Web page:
This article demonstrates how William Stead, a gifted teacher and practitioner, guided journalism in 1886, and that some of his guiding principles still permeate today. More importantly, it also reminds us why we entered journalism.
Stead describes his outline ‘merely as the sketch’ of a new journalism, with religious and spiritual inklings, as ‘a representative method, not to supersede but to supplement that which exists — a system which will be more elastic, more simple, more direct, and more closely in contact with the mind of the people’.
The main emphasis is on the individual responsibility of each journalist and editor to establish deep, concrete relationships with both ‘extremity of the social system, and with all the intermediate grades’. He also discusses commercialism, newspaper circulation, fact-checking, truth and accuracy, and how polls can ascertain public opinions to influence powerful institutions and political figures. All this is still relevant and prevalent today.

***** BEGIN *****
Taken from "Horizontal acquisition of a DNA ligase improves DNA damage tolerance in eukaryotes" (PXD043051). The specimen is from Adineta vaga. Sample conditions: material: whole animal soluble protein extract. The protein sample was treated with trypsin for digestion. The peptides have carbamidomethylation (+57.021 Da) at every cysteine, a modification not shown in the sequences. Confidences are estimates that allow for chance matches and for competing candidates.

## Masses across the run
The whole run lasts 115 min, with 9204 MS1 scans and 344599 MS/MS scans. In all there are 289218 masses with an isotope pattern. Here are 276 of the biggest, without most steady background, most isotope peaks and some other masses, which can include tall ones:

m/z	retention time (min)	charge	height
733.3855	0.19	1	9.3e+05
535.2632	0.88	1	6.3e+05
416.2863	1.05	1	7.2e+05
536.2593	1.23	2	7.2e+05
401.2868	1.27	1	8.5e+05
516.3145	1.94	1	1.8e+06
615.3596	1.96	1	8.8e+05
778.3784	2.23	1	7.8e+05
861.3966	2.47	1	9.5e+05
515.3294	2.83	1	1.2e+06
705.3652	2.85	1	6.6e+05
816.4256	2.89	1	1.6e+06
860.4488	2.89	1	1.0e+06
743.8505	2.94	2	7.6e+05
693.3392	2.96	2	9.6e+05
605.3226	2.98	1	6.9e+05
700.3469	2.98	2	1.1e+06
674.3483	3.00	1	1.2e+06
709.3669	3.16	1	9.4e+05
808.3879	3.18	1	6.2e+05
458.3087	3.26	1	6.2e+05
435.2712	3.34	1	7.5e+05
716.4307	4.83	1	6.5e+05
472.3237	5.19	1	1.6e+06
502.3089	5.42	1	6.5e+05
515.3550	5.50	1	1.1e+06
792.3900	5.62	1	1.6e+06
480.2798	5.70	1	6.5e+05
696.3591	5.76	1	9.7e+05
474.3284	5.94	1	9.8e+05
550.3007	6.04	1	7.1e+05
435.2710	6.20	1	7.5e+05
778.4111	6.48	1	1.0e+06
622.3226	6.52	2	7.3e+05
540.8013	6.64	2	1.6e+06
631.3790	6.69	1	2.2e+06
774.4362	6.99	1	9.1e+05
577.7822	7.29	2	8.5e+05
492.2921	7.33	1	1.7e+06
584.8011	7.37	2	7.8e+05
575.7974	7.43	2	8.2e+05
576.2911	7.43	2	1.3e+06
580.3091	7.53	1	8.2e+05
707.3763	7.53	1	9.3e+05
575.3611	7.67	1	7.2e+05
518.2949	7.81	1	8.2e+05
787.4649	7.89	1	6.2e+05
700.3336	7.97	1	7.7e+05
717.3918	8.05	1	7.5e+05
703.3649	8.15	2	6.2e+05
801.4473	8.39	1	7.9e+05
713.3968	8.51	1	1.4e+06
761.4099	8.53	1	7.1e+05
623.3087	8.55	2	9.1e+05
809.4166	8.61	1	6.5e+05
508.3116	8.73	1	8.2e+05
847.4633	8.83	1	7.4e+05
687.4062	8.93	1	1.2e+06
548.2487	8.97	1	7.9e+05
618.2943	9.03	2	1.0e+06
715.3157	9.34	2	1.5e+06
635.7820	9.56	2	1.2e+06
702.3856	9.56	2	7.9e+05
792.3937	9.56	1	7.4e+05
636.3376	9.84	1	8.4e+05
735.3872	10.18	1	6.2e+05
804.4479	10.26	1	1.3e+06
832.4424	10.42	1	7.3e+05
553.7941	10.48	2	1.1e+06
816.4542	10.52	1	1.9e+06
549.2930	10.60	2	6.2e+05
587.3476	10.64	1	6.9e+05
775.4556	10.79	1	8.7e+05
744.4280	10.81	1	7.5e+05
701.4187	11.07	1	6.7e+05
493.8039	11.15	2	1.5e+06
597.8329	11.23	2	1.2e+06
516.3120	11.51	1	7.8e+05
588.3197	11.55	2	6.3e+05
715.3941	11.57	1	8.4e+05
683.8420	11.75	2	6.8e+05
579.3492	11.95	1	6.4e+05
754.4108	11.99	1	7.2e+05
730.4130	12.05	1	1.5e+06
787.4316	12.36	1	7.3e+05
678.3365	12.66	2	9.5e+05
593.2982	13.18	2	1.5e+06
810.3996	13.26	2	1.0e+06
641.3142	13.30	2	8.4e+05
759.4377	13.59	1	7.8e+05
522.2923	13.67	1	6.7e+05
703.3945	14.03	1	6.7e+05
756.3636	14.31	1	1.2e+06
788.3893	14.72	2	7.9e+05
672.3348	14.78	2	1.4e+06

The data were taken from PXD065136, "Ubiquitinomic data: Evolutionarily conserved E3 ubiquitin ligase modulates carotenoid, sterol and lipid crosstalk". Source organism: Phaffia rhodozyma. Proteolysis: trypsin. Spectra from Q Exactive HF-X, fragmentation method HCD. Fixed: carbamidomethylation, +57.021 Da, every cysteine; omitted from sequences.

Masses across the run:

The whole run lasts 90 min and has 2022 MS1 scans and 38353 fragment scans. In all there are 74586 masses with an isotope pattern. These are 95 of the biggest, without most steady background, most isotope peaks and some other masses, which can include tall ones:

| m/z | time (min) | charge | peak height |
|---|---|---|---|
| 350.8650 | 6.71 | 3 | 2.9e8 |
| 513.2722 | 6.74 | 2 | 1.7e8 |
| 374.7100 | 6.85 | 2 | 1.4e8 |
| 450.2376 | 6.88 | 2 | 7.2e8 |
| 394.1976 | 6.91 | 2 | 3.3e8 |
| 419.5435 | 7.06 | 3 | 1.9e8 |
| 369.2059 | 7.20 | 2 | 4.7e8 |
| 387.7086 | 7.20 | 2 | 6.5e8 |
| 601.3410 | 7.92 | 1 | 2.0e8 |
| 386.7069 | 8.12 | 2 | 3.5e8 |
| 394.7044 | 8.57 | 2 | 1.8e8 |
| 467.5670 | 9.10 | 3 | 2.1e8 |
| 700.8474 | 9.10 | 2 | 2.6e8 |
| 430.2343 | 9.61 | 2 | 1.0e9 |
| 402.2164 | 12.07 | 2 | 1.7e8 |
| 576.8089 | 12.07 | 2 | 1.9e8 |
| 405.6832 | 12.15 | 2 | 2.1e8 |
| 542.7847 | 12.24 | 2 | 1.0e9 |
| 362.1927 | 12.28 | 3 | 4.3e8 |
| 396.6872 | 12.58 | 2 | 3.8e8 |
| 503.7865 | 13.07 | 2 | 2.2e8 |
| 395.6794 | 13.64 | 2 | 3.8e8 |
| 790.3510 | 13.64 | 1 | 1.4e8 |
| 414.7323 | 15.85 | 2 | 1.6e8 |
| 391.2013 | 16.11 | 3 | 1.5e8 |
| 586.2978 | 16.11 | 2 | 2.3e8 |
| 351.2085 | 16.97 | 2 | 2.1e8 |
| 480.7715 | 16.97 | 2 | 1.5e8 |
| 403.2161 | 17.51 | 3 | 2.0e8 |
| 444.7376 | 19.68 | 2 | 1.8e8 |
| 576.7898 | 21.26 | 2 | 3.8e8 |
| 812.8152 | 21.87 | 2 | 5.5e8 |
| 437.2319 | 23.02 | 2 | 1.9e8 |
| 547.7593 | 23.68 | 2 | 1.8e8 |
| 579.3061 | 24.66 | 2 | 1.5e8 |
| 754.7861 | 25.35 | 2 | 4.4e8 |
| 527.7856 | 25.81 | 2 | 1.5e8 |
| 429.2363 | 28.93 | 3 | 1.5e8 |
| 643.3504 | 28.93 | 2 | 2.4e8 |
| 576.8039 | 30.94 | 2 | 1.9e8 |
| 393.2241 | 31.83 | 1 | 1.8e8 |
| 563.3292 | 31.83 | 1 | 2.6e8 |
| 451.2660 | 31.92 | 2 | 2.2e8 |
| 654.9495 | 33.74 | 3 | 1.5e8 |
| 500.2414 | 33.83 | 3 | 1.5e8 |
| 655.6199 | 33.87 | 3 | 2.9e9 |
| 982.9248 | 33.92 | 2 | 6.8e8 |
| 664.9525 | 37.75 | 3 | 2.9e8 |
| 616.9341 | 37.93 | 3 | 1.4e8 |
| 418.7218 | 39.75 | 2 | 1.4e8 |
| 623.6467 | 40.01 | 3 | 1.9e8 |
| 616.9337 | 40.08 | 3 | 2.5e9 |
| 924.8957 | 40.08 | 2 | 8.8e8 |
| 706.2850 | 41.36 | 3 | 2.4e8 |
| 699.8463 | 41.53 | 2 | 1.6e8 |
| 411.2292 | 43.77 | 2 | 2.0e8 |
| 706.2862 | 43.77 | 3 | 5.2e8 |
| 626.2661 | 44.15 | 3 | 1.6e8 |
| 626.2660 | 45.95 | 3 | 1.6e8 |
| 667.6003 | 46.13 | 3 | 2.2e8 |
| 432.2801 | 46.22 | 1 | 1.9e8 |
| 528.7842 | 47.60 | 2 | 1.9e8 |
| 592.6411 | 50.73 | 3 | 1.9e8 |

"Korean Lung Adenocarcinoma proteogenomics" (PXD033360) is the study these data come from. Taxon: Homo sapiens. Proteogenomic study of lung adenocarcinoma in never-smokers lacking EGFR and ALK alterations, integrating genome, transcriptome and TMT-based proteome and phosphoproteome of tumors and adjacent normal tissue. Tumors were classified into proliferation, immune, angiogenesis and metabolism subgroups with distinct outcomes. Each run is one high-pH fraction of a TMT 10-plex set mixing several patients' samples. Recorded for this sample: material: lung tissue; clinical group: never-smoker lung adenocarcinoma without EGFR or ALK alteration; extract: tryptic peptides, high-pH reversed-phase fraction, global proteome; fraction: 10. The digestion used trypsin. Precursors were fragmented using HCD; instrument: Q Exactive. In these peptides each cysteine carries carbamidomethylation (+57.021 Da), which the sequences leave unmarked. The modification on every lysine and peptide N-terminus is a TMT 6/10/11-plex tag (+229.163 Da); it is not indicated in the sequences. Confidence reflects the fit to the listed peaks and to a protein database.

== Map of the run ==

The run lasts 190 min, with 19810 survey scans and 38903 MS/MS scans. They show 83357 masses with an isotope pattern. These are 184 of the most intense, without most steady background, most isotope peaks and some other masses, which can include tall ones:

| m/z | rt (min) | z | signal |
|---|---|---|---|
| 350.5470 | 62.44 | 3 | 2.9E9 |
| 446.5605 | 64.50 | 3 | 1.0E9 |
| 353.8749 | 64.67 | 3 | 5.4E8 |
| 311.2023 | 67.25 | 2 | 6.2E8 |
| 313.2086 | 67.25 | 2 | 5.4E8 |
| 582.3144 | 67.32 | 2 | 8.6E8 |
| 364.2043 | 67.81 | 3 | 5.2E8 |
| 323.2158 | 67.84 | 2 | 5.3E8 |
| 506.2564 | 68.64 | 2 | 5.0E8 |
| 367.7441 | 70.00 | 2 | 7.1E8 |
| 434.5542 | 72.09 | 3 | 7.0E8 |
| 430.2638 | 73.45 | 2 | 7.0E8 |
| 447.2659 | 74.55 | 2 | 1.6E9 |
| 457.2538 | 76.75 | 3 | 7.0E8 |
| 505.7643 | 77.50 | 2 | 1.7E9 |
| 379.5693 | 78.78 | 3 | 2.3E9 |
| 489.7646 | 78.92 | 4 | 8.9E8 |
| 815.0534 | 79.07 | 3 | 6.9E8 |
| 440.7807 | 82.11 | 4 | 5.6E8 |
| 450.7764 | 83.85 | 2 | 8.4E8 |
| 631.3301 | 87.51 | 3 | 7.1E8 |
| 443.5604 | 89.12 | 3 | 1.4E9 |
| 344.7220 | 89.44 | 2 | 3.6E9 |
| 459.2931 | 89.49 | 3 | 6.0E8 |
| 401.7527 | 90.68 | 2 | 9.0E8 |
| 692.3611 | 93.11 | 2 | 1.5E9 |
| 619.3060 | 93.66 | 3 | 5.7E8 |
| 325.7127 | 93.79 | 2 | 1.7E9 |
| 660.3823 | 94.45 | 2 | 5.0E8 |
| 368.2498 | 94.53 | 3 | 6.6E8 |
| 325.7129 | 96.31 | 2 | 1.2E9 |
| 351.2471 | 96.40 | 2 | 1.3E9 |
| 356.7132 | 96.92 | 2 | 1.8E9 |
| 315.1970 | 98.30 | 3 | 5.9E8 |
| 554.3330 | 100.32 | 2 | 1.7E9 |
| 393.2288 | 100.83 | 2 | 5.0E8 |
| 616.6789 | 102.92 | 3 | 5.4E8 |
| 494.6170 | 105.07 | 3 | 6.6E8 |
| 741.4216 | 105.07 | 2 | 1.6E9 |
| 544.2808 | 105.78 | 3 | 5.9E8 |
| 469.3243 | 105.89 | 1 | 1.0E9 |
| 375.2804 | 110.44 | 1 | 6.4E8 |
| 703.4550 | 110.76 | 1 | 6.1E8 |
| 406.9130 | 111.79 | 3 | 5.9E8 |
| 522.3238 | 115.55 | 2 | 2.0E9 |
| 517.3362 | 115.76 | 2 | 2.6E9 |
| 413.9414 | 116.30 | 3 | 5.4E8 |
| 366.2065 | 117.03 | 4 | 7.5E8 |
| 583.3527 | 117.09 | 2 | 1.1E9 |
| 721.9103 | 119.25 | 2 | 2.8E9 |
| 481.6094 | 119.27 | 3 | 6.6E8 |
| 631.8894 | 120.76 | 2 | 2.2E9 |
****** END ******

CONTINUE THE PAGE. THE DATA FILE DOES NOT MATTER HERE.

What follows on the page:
His vision leans more towards idealism and utopianism rather than practicality; Stead does acknowledge criticsm of this approach, but he writes that it’s better to strive towards an inspiring and noble idea than to not. He also hoped his fellow citizens would be ‘self-sacrificing’ to be the ‘humble interrogators of democracy’.
It’s hard not to wonder what he would have said about the future of journalism today.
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